Among the physical evidence were blood samples from the deceased, blood samples taken from the accused persons, blood samples from walls of the different rooms in which the bodies were found, a hammer, an iron filing, two spears, soil samples and a controversial pair of gumboots.
The specific objectives of the DNA examination carried out were to; ascertain whether the samples were of human origin, determine if the suspected weapons submitted contained any biological material of the deceased and establish if any of the submitted materials contained biological material of any of the accused persons.
A controversial pair of gumboots dented the credibility of the investigations into the Kiruhura murders and pointed to sheer incompetence and ill motive of the investigators. During the initial investigation, one gumboot apparently stained with blood was found at the scene of crime.
And next to one of the bodies there was an imprint of what the investigators thought was that of a gumboot. The investigators attempted to link this gumboot to one of the accused persons, Fred Nuwagaba, a Rwandese national whose real name was Deudonne Niyomugaba.
The investigators searched the home of Niyomugaba and found a pair of gumboots. Strangely the investigators picked only one of the gumboots, the one of the right foot and even photographed it in the presence of the Niyomugaba.
The two gumboots, one picked from the scene of crime and the other from the abode of the accused, were submitted to the Government Forensic Lab. A senior analyst, when asked about the two gumboots during cross-examination, told court that the two gumboots were not of the same make. One was size 10 and made by Bata while on the other the size number and the maker’s label could not be read.
Other results; some of the materials submitted had no blood stains on them while some tested positive for human blood. DNA profiles were generated from the samples that had blood stains.
However, some of the materials had insufficient DNA. The two spears had blood stains on it but the blood was from one of the deceased. The spear did not have blood from any of the accused persons. There was, therefore, no DNA evidence linking any of the accused persons to the scene of crime. One of the forensic scientists told court that DNA may be destroyed when samples are poorly stored.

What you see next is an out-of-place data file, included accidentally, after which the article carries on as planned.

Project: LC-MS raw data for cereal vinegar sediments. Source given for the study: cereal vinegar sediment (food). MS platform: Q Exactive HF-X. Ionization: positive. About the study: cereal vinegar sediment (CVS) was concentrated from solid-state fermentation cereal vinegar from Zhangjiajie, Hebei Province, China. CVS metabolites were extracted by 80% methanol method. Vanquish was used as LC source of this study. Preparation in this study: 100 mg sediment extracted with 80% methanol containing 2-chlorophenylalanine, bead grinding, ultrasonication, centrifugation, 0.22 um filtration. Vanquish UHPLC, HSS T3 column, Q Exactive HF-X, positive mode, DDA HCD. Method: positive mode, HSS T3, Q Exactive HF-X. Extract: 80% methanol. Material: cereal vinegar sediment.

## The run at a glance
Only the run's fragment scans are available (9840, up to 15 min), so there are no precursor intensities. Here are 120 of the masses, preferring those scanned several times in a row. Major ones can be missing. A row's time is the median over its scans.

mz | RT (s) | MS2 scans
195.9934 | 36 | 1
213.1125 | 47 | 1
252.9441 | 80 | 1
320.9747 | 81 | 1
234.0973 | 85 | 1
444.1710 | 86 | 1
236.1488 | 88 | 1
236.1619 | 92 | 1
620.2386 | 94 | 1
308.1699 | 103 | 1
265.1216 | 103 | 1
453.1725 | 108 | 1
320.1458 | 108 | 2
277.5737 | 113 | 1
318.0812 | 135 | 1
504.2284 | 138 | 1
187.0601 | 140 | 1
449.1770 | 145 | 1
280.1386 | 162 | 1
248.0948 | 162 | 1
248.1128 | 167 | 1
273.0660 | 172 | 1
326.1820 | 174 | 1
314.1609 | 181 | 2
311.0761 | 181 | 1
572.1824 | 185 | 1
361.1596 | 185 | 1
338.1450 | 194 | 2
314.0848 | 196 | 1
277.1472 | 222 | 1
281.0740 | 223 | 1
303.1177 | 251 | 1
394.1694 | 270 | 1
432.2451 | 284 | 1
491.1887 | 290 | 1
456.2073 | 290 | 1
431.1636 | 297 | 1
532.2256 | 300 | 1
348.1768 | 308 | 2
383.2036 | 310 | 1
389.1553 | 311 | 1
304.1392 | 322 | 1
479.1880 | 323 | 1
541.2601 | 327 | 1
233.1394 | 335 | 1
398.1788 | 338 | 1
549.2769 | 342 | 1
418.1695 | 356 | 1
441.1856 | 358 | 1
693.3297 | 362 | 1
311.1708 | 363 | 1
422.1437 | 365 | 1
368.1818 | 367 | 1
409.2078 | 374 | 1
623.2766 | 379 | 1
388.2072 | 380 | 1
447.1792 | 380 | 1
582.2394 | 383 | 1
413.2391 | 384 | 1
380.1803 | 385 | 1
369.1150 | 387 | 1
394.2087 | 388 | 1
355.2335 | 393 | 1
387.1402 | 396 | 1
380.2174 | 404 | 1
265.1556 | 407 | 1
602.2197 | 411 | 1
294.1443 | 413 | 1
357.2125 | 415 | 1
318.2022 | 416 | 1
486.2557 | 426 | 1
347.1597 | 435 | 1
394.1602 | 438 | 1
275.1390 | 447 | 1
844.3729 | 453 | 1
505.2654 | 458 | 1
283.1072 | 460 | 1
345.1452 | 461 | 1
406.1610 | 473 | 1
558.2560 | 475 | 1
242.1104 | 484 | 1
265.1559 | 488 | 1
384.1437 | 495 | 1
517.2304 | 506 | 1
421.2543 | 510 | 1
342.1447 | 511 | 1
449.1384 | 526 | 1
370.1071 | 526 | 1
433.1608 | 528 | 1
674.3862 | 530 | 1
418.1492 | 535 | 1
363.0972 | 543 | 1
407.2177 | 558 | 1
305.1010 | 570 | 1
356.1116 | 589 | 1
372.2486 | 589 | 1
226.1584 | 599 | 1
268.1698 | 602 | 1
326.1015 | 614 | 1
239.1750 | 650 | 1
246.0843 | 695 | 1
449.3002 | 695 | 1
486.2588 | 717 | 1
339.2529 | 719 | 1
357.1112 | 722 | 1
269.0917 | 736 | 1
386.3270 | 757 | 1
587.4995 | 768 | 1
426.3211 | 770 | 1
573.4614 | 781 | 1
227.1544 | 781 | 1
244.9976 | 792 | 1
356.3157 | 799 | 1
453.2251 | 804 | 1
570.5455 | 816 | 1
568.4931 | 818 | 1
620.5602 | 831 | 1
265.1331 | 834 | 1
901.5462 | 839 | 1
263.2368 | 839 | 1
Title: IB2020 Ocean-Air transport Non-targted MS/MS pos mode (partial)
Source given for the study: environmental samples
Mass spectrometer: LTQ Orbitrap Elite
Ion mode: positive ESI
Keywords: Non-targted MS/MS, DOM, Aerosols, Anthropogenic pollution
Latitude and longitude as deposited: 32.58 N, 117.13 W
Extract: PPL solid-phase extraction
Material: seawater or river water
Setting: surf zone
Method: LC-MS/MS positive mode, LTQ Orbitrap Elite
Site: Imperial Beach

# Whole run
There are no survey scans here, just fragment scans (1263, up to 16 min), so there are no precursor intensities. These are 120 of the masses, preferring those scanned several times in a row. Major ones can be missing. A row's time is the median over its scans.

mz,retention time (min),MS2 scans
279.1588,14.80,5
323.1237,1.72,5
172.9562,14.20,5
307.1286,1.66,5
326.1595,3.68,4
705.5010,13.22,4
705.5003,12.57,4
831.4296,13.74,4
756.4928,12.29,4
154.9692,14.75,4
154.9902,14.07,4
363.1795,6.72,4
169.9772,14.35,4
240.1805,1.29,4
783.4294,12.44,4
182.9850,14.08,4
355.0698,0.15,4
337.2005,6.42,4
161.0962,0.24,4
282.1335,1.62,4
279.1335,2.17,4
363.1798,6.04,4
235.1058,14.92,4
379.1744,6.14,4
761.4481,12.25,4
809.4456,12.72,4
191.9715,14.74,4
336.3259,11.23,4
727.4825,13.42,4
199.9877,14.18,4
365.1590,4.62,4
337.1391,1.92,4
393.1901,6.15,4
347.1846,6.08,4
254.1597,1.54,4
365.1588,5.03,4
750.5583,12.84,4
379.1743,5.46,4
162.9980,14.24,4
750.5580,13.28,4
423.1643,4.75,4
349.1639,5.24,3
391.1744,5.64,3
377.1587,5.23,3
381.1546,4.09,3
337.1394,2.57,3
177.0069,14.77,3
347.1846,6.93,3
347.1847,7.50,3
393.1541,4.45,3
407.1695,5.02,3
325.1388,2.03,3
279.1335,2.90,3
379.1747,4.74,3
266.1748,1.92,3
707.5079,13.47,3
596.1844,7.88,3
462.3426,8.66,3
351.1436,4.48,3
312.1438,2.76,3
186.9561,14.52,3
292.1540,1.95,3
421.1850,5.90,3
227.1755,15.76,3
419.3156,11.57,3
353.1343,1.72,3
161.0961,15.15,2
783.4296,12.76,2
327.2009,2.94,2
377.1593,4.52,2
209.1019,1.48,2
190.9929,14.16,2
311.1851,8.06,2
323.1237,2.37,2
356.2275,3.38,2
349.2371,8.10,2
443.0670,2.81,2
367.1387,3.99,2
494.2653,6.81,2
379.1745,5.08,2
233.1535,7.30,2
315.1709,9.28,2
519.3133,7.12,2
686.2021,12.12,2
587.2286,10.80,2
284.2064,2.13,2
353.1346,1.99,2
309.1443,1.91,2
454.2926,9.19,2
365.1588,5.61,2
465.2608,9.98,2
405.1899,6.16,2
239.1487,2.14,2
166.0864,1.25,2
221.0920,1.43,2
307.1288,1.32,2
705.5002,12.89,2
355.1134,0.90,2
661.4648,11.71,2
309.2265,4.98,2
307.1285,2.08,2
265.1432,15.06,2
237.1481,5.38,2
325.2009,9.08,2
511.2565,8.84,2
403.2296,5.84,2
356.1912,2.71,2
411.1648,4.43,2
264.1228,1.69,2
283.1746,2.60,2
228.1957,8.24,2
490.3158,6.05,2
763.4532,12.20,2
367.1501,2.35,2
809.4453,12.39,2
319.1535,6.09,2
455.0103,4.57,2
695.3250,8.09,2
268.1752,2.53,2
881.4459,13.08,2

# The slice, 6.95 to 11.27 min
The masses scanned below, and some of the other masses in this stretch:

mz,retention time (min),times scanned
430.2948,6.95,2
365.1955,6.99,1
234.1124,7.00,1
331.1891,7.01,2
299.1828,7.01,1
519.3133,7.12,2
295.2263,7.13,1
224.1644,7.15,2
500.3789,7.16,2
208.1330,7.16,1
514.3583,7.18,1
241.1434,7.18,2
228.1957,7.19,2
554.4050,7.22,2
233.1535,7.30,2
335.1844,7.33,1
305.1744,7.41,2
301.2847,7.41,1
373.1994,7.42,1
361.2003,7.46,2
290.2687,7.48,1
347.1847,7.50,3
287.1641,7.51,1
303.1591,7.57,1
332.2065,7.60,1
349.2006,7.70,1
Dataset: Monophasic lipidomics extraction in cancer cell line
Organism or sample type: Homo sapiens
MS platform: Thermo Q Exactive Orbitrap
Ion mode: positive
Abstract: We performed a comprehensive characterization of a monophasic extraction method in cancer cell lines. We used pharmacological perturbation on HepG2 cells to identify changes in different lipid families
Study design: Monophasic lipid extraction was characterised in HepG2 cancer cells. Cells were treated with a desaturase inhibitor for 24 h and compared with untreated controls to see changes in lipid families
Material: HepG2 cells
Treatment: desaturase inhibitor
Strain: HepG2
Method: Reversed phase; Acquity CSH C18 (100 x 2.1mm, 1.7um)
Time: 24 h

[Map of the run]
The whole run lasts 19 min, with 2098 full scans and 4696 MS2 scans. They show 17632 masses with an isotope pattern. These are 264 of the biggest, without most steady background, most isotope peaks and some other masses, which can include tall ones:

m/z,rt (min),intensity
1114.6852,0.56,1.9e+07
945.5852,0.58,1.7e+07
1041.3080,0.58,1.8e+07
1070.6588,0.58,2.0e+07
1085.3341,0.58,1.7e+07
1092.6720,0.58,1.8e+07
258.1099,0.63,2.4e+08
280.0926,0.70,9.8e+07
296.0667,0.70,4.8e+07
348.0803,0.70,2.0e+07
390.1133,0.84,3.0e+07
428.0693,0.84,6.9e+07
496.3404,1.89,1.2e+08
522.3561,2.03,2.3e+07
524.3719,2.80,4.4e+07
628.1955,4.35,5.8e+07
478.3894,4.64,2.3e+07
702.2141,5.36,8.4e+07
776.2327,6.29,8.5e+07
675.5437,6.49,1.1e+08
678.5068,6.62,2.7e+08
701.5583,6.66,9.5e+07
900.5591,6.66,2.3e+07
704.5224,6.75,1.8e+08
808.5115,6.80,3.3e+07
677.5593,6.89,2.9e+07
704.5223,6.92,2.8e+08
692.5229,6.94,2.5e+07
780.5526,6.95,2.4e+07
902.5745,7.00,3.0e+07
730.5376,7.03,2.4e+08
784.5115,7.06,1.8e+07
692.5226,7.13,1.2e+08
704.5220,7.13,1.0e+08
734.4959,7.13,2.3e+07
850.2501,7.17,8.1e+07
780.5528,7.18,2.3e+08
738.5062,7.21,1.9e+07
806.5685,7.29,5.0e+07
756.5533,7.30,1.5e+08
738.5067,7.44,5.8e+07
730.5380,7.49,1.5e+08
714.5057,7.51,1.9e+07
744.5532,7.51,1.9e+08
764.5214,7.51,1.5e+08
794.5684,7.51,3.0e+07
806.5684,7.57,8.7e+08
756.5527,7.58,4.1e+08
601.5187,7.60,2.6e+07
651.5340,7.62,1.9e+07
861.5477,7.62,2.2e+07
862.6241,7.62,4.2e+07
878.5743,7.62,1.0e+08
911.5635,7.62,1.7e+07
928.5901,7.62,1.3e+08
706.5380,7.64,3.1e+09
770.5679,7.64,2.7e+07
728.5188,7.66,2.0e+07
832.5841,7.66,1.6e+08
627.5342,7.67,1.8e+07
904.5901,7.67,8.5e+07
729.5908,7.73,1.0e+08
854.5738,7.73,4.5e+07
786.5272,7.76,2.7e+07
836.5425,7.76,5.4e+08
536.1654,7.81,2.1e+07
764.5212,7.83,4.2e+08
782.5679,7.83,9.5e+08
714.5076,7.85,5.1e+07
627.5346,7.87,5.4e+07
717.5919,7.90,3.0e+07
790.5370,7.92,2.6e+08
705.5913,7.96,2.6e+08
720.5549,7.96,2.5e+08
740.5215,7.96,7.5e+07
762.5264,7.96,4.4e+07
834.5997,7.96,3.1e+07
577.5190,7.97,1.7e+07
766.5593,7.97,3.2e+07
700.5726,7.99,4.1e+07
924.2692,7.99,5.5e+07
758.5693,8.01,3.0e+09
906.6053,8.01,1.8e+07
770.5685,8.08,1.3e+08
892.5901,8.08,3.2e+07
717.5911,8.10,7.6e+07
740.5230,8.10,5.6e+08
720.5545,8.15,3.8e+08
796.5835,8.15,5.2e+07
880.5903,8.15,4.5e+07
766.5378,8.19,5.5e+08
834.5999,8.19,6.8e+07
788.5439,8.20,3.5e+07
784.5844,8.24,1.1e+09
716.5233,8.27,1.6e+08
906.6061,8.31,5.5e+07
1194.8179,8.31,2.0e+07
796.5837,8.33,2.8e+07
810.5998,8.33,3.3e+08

Analysis of the soil sample
A government analyst with a master’s qualification in Food Science and Technology carried out the analysis from the various soil samples that were recovered during the investigations. The expert told court that he also had certificates in atomic absorption and forensic spectrometry and these made him competent enough to carry out forensic soil analysis. According to the expert soils defer in their mineral composition and these differences can be used to compare and contrast different soil samples.
The expert received four samples comprising of the controversial pair of gumboots and two soil samples, one from a door and another from the compound of the first wife of the deceased farmer. One of the gumboots did not have any soil on it but was found to contain blood and was accordingly sent to the DNA lab.
The other gumboot was that recovered from the home of one of the accused persons and had soil on it. The analyst told court that he got a soil sample from the back of the sole of the gumboot and that the sample was identical to the soil sample recovered from the door of one of the rooms of the house in which the murders were committed.
To the analyst the two soil samples were similar in mineral composition and to him the similarity was 99.9 per cent. According to the expert the chance that soil samples from two different areas are similar is very low. However, the two similar soil samples were different from the soil got from the compound of the first wife.
The scientist, however, admitted during cross-examination that if a suspect walked a considerable distance it would be possible to find soil samples of different mineral components. And further that on a wet day, the chances are high that the soil will come from the place of last contact.
It was brought out during the trial that it had rained heavily during the night of the murders. The analyst also confessed that he only got 2.8 grams of soil from the gumboot and this is what he used to carry out the analysis.
It emerged during the cross-examination that the gumboot had cow dung on it which could have been a source of contamination.
The analyst admitted that human activity such as gathering of people and vehicles can affect the sampling of soils and the correct procedure is therefore to take soil samples from deep and not from the surface as was the case in these investigations.